Ten hut, soldiers! As the great Bill Nye would request, please consider the following. Think back to any and all RTS games you’ve played, ever. Remember that first soldier you learn to build? He’s cheap, weak, and you basically build scores of the little beggars just to throw them into the grinder. Think of all the marines in Starcraft, or all the infantrymen in Red Alert. What if you did more than just aim the poor goons at the baddies. What if you actually controlled and aimed their rifles too?
The tables have now turned. In Running With Rifles, you are one of the expendable Joes tasked with running (with rifles) alongside an army of similarly clothed and colored army men to capture points of interest held by enemy forces of different colors.
You will certainly die and it will be frequent. You will also cause wanton destruction among the opposing forces yourself, so let’s get started with a more in-depth look at this World War 2-esque trench battle simulator.
When you begin your military career in Running With Rifles, you drop onto a battlefield as one of three colors of soldiers, all strangely reminiscent of old plastic army men. As classic Greenbelts, Brownpants, or Graycollars, you traverse a variety of wartime theaters in a top down isometric view much like the real time strategies of old. You start as a single, exposed, somewhat unimpressive grunt. Welcome to the machine of war, soldier! Good luck staving off an inevitable and unimpressive death! The game is won by capturing the entire map for your faction. This feat is achieved simply by occupying it; however, you will need a large presence of soldiers outnumbering and outfighting the opposition in order to claim the land, often comprised of a combination of player controlled soldiers and less competent but not worthless NPC grunts. Once control of the area is yours, you might gain access to a new armory to buy weapons from, as well as the ability to respawn here when you die.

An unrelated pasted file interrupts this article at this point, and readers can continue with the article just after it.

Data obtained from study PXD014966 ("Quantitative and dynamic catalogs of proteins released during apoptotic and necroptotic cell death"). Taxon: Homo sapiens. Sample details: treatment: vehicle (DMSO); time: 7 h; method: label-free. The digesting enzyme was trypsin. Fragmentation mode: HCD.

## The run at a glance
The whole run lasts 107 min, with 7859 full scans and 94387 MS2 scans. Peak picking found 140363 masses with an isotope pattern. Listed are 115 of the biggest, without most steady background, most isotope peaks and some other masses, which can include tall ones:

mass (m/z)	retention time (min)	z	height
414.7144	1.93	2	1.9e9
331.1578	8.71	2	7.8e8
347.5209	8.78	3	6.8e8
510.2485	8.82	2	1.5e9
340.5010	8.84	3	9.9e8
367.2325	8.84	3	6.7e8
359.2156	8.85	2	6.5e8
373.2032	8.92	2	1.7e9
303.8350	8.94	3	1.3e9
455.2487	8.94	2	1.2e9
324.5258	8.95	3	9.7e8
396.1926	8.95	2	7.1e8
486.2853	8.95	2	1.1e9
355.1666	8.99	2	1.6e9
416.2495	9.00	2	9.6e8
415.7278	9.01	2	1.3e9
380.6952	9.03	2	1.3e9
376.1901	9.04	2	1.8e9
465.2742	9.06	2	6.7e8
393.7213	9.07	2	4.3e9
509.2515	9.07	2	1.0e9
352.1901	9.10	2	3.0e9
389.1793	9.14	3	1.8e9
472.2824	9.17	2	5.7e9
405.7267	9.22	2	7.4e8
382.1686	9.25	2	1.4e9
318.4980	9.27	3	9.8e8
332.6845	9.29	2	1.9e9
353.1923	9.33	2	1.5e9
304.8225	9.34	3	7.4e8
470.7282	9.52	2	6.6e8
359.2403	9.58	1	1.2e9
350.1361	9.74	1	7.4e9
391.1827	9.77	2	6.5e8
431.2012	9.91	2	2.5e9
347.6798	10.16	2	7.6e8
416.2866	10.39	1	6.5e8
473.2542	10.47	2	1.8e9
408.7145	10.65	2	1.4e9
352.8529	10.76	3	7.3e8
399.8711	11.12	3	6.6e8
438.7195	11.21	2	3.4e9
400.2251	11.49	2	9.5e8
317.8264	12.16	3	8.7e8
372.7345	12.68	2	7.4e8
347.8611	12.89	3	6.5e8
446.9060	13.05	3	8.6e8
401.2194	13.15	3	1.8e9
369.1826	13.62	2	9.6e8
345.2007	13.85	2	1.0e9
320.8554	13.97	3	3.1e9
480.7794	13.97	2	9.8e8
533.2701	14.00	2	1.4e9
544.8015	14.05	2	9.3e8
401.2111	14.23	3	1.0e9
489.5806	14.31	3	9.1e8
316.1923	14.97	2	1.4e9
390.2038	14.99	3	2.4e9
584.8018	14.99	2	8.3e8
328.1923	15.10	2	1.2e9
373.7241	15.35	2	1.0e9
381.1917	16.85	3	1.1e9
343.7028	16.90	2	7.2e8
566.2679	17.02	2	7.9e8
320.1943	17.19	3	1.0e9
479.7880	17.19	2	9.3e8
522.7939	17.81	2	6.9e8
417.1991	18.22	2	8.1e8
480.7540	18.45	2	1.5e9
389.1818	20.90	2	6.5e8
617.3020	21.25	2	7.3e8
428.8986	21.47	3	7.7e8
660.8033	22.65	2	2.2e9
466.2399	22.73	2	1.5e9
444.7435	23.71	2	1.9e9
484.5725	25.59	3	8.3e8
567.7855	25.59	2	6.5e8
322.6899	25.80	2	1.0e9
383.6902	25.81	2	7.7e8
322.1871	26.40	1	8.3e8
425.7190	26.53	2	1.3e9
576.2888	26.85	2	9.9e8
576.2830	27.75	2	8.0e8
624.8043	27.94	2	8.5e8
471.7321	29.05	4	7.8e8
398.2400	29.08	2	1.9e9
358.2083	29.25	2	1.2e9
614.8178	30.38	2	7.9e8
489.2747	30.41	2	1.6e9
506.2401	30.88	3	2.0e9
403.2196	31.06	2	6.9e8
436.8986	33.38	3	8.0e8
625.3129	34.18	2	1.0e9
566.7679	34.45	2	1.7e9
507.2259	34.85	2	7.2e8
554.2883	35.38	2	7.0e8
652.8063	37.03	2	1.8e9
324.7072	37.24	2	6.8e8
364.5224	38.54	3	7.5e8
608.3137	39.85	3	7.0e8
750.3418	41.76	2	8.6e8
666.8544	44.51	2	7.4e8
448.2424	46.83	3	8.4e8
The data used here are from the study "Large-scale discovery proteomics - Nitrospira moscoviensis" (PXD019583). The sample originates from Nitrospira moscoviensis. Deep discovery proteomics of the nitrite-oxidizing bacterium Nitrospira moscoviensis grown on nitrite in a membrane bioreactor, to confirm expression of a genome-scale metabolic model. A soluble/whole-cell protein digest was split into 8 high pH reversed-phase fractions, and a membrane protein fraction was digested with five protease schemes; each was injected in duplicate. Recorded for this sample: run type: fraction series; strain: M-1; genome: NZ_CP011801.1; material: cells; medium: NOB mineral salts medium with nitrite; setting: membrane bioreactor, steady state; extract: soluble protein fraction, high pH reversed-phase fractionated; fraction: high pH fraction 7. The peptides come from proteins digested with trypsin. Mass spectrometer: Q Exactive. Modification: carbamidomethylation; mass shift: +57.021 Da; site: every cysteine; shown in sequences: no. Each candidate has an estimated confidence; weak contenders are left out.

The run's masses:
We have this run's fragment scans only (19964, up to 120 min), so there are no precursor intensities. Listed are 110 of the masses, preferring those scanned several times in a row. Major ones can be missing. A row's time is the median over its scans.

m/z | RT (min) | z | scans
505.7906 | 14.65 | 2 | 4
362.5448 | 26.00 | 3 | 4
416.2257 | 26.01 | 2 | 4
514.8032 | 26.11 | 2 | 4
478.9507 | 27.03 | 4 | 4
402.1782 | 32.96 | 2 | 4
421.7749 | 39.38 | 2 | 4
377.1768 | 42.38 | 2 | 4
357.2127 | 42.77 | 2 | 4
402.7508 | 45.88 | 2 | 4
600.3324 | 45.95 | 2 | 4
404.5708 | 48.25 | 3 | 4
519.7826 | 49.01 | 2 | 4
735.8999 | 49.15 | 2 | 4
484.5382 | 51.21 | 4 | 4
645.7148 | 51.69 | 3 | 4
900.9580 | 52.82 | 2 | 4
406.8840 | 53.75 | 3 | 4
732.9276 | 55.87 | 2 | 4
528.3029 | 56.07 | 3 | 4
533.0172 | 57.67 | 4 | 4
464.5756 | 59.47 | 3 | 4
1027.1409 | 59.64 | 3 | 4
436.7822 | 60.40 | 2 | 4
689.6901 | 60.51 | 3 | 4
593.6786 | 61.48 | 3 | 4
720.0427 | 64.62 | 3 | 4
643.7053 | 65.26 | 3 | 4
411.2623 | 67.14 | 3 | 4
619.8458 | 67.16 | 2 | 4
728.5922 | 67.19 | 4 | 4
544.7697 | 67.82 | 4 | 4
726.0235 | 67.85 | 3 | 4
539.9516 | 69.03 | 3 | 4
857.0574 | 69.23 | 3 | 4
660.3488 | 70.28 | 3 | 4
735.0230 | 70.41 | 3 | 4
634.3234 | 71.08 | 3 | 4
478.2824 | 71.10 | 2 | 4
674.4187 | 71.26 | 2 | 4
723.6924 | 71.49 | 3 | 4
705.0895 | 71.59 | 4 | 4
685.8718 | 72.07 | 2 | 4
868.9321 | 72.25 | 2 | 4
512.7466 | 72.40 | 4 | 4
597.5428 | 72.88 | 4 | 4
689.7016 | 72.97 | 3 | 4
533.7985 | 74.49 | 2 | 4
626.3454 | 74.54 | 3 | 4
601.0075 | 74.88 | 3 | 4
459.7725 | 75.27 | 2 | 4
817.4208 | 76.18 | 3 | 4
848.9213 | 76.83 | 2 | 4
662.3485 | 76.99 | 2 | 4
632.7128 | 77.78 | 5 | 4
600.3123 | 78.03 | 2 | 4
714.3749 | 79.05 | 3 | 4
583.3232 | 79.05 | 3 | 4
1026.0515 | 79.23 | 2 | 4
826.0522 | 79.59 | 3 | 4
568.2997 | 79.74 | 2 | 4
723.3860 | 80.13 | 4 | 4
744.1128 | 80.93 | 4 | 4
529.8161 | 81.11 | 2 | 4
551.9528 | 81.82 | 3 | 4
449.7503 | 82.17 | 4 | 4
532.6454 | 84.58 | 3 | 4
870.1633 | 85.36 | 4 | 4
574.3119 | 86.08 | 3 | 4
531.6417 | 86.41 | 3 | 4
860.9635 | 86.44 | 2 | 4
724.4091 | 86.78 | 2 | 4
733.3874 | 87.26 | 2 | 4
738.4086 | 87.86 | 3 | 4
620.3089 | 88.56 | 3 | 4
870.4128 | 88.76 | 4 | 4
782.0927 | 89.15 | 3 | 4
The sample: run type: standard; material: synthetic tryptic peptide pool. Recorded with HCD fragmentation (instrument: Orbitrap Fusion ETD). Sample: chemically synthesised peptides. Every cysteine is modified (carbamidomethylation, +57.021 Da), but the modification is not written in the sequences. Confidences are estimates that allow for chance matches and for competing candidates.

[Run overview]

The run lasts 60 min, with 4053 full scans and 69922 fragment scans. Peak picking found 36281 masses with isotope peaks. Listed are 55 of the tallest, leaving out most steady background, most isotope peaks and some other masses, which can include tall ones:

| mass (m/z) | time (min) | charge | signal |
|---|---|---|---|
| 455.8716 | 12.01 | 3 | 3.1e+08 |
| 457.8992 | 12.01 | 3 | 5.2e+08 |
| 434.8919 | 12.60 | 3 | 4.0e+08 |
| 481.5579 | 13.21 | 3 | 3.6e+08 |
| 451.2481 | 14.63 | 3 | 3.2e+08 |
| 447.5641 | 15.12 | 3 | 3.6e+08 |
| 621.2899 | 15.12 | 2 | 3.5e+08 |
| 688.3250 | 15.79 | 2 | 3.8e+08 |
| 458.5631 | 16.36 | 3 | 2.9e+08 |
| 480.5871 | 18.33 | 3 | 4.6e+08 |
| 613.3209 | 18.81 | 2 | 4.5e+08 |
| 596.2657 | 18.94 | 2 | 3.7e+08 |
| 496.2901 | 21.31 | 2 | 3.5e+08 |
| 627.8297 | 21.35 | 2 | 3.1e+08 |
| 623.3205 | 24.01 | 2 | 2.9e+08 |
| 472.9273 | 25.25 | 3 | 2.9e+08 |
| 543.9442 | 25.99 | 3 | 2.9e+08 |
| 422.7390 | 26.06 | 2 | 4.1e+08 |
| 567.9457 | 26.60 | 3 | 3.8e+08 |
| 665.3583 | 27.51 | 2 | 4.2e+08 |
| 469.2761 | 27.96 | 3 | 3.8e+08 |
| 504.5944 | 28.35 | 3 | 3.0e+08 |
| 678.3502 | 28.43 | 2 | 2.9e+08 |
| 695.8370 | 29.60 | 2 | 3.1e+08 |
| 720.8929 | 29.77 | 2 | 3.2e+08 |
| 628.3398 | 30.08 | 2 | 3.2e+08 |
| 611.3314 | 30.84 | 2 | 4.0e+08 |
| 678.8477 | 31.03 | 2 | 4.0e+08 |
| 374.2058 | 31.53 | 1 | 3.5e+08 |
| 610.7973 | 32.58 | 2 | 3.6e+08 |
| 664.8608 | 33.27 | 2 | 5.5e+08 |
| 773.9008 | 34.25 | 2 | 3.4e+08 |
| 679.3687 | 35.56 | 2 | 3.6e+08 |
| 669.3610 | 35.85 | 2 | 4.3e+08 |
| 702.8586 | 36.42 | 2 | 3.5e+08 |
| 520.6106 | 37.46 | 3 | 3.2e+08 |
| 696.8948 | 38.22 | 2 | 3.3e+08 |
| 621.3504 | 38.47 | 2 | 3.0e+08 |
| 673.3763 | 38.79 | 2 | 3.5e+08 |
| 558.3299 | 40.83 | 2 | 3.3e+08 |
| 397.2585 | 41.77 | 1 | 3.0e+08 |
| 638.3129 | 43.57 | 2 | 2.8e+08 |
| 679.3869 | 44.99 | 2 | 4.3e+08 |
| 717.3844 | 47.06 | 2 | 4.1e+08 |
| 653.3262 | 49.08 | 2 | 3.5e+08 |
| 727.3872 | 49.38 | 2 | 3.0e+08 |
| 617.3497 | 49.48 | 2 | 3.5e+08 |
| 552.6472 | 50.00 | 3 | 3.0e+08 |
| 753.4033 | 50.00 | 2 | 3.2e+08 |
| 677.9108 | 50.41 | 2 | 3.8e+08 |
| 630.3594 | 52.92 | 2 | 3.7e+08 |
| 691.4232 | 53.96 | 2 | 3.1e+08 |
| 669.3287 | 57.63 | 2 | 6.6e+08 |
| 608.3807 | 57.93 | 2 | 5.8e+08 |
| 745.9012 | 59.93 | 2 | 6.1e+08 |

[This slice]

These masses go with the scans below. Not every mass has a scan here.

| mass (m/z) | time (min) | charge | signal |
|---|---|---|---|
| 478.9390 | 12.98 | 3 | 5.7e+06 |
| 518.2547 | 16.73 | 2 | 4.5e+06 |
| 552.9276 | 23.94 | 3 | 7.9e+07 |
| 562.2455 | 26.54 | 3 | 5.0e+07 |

Whenever you kill a member of the opposing armies, you gain experience points that eventually build up into growing in rank. Rising through the ranks can make you a more effective soldier, but unlike more common RPG elements, it does not artificially boost your attack or defense stats. What it does do is grant you access to more weapons which can affect your efficiency, as well as give you command over a squad. If you are a higher rank than one of the computer controlled soldiers on the field (and have room in your squad), you will recruit him to fight alongside you automatically. If someone with a higher rank comes along, however, your squad may move on to working for that soldier instead.
There are vehicles in the game which you can use to travel the map or even assault the enemies. Armored Personnel Carriers will often vomit soldiers as soon as it is destroyed, and tanks, though very effective, can be dealt with somewhat simply if you have the right tools. Commanding a tank is a bit more difficult to do and takes a small crew: a driver, a gunner, and even a small arms gunner mounted on top of the turret can help turn the tide of battle. A driver can not aim the cannon and will need to get at minimum an NPC to hop aboard and man the guns for them. Now if someone else wants in that tank, and appears to be a higher rank the the infantryman (Human or NPC) he’s attempting to evict, then it looks like you’re hoofing it from here.